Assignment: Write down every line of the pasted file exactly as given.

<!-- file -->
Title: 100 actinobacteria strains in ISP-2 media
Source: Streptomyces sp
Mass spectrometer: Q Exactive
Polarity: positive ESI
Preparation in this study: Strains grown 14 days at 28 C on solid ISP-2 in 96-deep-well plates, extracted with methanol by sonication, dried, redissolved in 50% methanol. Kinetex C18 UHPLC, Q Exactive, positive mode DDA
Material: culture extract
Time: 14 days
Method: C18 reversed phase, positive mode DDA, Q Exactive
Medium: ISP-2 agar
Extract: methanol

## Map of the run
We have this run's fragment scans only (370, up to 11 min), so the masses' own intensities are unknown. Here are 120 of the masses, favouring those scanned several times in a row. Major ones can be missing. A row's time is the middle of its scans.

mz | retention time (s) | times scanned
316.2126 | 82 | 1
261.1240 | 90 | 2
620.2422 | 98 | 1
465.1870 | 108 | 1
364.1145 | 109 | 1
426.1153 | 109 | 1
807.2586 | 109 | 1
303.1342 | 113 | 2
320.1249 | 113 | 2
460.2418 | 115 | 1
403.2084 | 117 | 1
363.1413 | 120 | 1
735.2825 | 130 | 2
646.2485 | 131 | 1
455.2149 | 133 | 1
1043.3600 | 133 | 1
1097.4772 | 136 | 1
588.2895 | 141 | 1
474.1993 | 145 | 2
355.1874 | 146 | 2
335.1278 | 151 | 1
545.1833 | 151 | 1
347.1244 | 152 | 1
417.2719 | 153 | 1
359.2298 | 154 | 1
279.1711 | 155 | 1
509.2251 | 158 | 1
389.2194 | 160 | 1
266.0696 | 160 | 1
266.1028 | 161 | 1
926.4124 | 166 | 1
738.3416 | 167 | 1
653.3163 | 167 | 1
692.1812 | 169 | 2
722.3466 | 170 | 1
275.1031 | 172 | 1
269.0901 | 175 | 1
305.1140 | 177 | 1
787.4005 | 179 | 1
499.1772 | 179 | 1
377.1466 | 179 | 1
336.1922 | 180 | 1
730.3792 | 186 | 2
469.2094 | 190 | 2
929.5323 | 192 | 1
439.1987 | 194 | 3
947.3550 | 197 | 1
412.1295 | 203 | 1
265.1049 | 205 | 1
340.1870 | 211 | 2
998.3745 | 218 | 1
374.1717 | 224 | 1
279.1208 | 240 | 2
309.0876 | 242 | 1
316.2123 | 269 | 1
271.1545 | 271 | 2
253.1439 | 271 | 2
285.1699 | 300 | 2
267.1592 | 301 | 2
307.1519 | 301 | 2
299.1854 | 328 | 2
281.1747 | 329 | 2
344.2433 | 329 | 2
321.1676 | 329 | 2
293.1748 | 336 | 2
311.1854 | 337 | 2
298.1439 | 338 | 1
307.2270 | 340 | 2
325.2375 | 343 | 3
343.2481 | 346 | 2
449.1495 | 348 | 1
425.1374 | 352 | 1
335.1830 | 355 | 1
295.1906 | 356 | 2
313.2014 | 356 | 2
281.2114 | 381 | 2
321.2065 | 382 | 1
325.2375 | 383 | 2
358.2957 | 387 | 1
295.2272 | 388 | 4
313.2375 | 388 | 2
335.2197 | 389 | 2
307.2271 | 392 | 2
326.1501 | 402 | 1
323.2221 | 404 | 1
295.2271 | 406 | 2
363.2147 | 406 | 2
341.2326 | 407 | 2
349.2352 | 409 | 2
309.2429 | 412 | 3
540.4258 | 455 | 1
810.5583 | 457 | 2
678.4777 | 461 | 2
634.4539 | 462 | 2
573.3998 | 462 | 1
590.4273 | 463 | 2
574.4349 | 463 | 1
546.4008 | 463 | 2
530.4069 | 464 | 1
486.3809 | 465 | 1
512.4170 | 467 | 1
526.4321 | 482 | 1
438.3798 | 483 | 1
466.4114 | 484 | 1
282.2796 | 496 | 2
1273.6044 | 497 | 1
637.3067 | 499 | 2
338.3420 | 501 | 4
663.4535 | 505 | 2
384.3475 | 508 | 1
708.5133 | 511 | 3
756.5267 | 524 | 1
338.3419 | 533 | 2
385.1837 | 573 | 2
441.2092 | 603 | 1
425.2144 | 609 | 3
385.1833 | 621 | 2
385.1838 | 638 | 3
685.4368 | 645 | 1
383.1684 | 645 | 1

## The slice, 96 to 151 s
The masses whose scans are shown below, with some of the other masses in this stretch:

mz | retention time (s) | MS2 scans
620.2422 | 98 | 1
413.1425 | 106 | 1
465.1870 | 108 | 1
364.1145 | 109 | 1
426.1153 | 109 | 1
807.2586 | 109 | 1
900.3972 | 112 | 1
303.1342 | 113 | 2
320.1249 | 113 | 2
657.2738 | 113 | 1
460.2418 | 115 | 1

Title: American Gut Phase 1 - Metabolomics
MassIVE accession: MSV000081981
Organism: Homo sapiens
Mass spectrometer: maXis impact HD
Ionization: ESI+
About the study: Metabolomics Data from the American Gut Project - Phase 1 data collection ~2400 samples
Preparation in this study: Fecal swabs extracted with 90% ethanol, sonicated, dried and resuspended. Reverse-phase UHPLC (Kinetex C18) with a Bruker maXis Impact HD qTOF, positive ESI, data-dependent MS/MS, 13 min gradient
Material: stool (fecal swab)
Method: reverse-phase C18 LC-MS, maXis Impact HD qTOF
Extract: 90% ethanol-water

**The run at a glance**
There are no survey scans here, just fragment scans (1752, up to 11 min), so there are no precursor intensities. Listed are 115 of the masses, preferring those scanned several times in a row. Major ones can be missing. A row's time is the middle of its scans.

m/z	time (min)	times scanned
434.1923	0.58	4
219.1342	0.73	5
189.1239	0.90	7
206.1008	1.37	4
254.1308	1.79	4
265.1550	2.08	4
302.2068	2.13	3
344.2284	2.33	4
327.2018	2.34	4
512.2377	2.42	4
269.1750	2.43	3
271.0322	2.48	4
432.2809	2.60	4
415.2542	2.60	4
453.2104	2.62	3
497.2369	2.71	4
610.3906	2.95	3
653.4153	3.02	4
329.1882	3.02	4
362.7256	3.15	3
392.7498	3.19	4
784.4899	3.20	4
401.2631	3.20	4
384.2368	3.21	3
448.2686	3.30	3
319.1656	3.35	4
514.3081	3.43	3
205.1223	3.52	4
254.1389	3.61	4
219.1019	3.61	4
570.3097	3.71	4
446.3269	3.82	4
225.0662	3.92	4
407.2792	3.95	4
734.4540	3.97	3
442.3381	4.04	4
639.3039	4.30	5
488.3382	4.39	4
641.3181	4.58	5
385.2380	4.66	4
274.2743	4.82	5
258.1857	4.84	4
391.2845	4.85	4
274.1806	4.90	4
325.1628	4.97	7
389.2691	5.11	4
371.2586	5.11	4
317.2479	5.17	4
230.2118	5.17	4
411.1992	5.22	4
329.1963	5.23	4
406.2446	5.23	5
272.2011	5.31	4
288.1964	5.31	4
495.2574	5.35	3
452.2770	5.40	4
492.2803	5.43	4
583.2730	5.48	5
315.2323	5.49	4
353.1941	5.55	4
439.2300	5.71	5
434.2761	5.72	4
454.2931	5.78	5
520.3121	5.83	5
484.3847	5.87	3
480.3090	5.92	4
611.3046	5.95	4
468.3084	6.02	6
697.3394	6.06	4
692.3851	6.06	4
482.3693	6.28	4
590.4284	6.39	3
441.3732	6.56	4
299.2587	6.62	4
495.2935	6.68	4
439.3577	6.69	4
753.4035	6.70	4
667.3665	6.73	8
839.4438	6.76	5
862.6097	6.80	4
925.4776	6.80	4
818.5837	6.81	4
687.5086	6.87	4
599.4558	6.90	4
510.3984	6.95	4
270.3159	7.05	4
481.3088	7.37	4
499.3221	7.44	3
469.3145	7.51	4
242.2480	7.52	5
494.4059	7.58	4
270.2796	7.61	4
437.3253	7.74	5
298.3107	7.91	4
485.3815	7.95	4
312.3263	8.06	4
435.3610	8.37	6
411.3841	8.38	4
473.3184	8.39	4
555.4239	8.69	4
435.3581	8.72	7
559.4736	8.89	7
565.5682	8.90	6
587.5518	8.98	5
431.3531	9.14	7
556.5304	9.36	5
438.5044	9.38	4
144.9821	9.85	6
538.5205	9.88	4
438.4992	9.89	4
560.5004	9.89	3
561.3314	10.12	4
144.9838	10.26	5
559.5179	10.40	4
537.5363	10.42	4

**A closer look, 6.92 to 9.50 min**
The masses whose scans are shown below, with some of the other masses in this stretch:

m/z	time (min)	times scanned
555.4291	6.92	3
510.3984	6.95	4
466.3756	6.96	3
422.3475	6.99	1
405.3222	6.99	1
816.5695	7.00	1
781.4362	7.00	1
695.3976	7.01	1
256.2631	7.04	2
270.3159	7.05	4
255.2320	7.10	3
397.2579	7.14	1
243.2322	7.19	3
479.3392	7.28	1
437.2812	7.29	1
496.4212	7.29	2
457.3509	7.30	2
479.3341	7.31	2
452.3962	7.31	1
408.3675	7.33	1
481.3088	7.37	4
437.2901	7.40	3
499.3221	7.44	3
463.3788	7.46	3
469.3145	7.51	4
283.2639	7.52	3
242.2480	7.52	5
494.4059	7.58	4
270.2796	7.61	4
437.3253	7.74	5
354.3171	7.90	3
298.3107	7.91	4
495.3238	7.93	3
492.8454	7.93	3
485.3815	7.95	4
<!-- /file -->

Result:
Title: 100 actinobacteria strains in ISP-2 media
Source: Streptomyces sp
Mass spectrometer: Q Exactive
Polarity: positive ESI
Preparation in this study: Strains grown 14 days at 28 C on solid ISP-2 in 96-deep-well plates, extracted with methanol by sonication, dried, redissolved in 50% methanol. Kinetex C18 UHPLC, Q Exactive, positive mode DDA
Material: culture extract
Time: 14 days
Method: C18 reversed phase, positive mode DDA, Q Exactive
Medium: ISP-2 agar
Extract: methanol

## Map of the run
We have this run's fragment scans only (370, up to 11 min), so the masses' own intensities are unknown. Here are 120 of the masses, favouring those scanned several times in a row. Major ones can be missing. A row's time is the middle of its scans.

mz | retention time (s) | times scanned
316.2126 | 82 | 1
261.1240 | 90 | 2
620.2422 | 98 | 1
465.1870 | 108 | 1
364.1145 | 109 | 1
426.1153 | 109 | 1
807.2586 | 109 | 1
303.1342 | 113 | 2
320.1249 | 113 | 2
460.2418 | 115 | 1
403.2084 | 117 | 1
363.1413 | 120 | 1
735.2825 | 130 | 2
646.2485 | 131 | 1
455.2149 | 133 | 1
1043.3600 | 133 | 1
1097.4772 | 136 | 1
588.2895 | 141 | 1
474.1993 | 145 | 2
355.1874 | 146 | 2
335.1278 | 151 | 1
545.1833 | 151 | 1
347.1244 | 152 | 1
417.2719 | 153 | 1
359.2298 | 154 | 1
279.1711 | 155 | 1
509.2251 | 158 | 1
389.2194 | 160 | 1
266.0696 | 160 | 1
266.1028 | 161 | 1
926.4124 | 166 | 1
738.3416 | 167 | 1
653.3163 | 167 | 1
692.1812 | 169 | 2
722.3466 | 170 | 1
275.1031 | 172 | 1
269.0901 | 175 | 1
305.1140 | 177 | 1
787.4005 | 179 | 1
499.1772 | 179 | 1
377.1466 | 179 | 1
336.1922 | 180 | 1
730.3792 | 186 | 2
469.2094 | 190 | 2
929.5323 | 192 | 1
439.1987 | 194 | 3
947.3550 | 197 | 1
412.1295 | 203 | 1
265.1049 | 205 | 1
340.1870 | 211 | 2
998.3745 | 218 | 1
374.1717 | 224 | 1
279.1208 | 240 | 2
309.0876 | 242 | 1
316.2123 | 269 | 1
271.1545 | 271 | 2
253.1439 | 271 | 2
285.1699 | 300 | 2
267.1592 | 301 | 2
307.1519 | 301 | 2
299.1854 | 328 | 2
281.1747 | 329 | 2
344.2433 | 329 | 2
321.1676 | 329 | 2
293.1748 | 336 | 2
311.1854 | 337 | 2
298.1439 | 338 | 1
307.2270 | 340 | 2
325.2375 | 343 | 3
343.2481 | 346 | 2
449.1495 | 348 | 1
425.1374 | 352 | 1
335.1830 | 355 | 1
295.1906 | 356 | 2
313.2014 | 356 | 2
281.2114 | 381 | 2
321.2065 | 382 | 1
325.2375 | 383 | 2
358.2957 | 387 | 1
295.2272 | 388 | 4
313.2375 | 388 | 2
335.2197 | 389 | 2
307.2271 | 392 | 2
326.1501 | 402 | 1
323.2221 | 404 | 1
295.2271 | 406 | 2
363.2147 | 406 | 2
341.2326 | 407 | 2
349.2352 | 409 | 2
309.2429 | 412 | 3
540.4258 | 455 | 1
810.5583 | 457 | 2
678.4777 | 461 | 2
634.4539 | 462 | 2
573.3998 | 462 | 1
590.4273 | 463 | 2
574.4349 | 463 | 1
546.4008 | 463 | 2
530.4069 | 464 | 1
486.3809 | 465 | 1
512.4170 | 467 | 1
526.4321 | 482 | 1
438.3798 | 483 | 1
466.4114 | 484 | 1
282.2796 | 496 | 2
1273.6044 | 497 | 1
637.3067 | 499 | 2
338.3420 | 501 | 4
663.4535 | 505 | 2
384.3475 | 508 | 1
708.5133 | 511 | 3
756.5267 | 524 | 1
338.3419 | 533 | 2
385.1837 | 573 | 2
441.2092 | 603 | 1
425.2144 | 609 | 3
385.1833 | 621 | 2
385.1838 | 638 | 3
685.4368 | 645 | 1
383.1684 | 645 | 1

## The slice, 96 to 151 s
The masses whose scans are shown below, with some of the other masses in this stretch:

mz | retention time (s) | MS2 scans
620.2422 | 98 | 1
413.1425 | 106 | 1
465.1870 | 108 | 1
364.1145 | 109 | 1
426.1153 | 109 | 1
807.2586 | 109 | 1
900.3972 | 112 | 1
303.1342 | 113 | 2
320.1249 | 113 | 2
657.2738 | 113 | 1
460.2418 | 115 | 1

Title: American Gut Phase 1 - Metabolomics
MassIVE accession: MSV000081981
Organism: Homo sapiens
Mass spectrometer: maXis impact HD
Ionization: ESI+
About the study: Metabolomics Data from the American Gut Project - Phase 1 data collection ~2400 samples
Preparation in this study: Fecal swabs extracted with 90% ethanol, sonicated, dried and resuspended. Reverse-phase UHPLC (Kinetex C18) with a Bruker maXis Impact HD qTOF, positive ESI, data-dependent MS/MS, 13 min gradient
Material: stool (fecal swab)
Method: reverse-phase C18 LC-MS, maXis Impact HD qTOF
Extract: 90% ethanol-water

**The run at a glance**
There are no survey scans here, just fragment scans (1752, up to 11 min), so there are no precursor intensities. Listed are 115 of the masses, preferring those scanned several times in a row. Major ones can be missing. A row's time is the middle of its scans.

m/z	time (min)	times scanned
434.1923	0.58	4
219.1342	0.73	5
189.1239	0.90	7
206.1008	1.37	4
254.1308	1.79	4
265.1550	2.08	4
302.2068	2.13	3
344.2284	2.33	4
327.2018	2.34	4
512.2377	2.42	4
269.1750	2.43	3
271.0322	2.48	4
432.2809	2.60	4
415.2542	2.60	4
453.2104	2.62	3
497.2369	2.71	4
610.3906	2.95	3
653.4153	3.02	4
329.1882	3.02	4
362.7256	3.15	3
392.7498	3.19	4
784.4899	3.20	4
401.2631	3.20	4
384.2368	3.21	3
448.2686	3.30	3
319.1656	3.35	4
514.3081	3.43	3
205.1223	3.52	4
254.1389	3.61	4
219.1019	3.61	4
570.3097	3.71	4
446.3269	3.82	4
225.0662	3.92	4
407.2792	3.95	4
734.4540	3.97	3
442.3381	4.04	4
639.3039	4.30	5
488.3382	4.39	4
641.3181	4.58	5
385.2380	4.66	4
274.2743	4.82	5
258.1857	4.84	4
391.2845	4.85	4
274.1806	4.90	4
325.1628	4.97	7
389.2691	5.11	4
371.2586	5.11	4
317.2479	5.17	4
230.2118	5.17	4
411.1992	5.22	4
329.1963	5.23	4
406.2446	5.23	5
272.2011	5.31	4
288.1964	5.31	4
495.2574	5.35	3
452.2770	5.40	4
492.2803	5.43	4
583.2730	5.48	5
315.2323	5.49	4
353.1941	5.55	4
439.2300	5.71	5
434.2761	5.72	4
454.2931	5.78	5
520.3121	5.83	5
484.3847	5.87	3
480.3090	5.92	4
611.3046	5.95	4
468.3084	6.02	6
697.3394	6.06	4
692.3851	6.06	4
482.3693	6.28	4
590.4284	6.39	3
441.3732	6.56	4
299.2587	6.62	4
495.2935	6.68	4
439.3577	6.69	4
753.4035	6.70	4
667.3665	6.73	8
839.4438	6.76	5
862.6097	6.80	4
925.4776	6.80	4
818.5837	6.81	4
687.5086	6.87	4
599.4558	6.90	4
510.3984	6.95	4
270.3159	7.05	4
481.3088	7.37	4
499.3221	7.44	3
469.3145	7.51	4
242.2480	7.52	5
494.4059	7.58	4
270.2796	7.61	4
437.3253	7.74	5
298.3107	7.91	4
485.3815	7.95	4
312.3263	8.06	4
435.3610	8.37	6
411.3841	8.38	4
473.3184	8.39	4
555.4239	8.69	4
435.3581	8.72	7
559.4736	8.89	7
565.5682	8.90	6
587.5518	8.98	5
431.3531	9.14	7
556.5304	9.36	5
438.5044	9.38	4
144.9821	9.85	6
538.5205	9.88	4
438.4992	9.89	4
560.5004	9.89	3
561.3314	10.12	4
144.9838	10.26	5
559.5179	10.40	4
537.5363	10.42	4

**A closer look, 6.92 to 9.50 min**
The masses whose scans are shown below, with some of the other masses in this stretch:

m/z	time (min)	times scanned
555.4291	6.92	3
510.3984	6.95	4
466.3756	6.96	3
422.3475	6.99	1
405.3222	6.99	1
816.5695	7.00	1
781.4362	7.00	1
695.3976	7.01	1
256.2631	7.04	2
270.3159	7.05	4
255.2320	7.10	3
397.2579	7.14	1
243.2322	7.19	3
479.3392	7.28	1
437.2812	7.29	1
496.4212	7.29	2
457.3509	7.30	2
479.3341	7.31	2
452.3962	7.31	1
408.3675	7.33	1
481.3088	7.37	4
437.2901	7.40	3
499.3221	7.44	3
463.3788	7.46	3
469.3145	7.51	4
283.2639	7.52	3
242.2480	7.52	5
494.4059	7.58	4
270.2796	7.61	4
437.3253	7.74	5
354.3171	7.90	3
298.3107	7.91	4
495.3238	7.93	3
492.8454	7.93	3
485.3815	7.95	4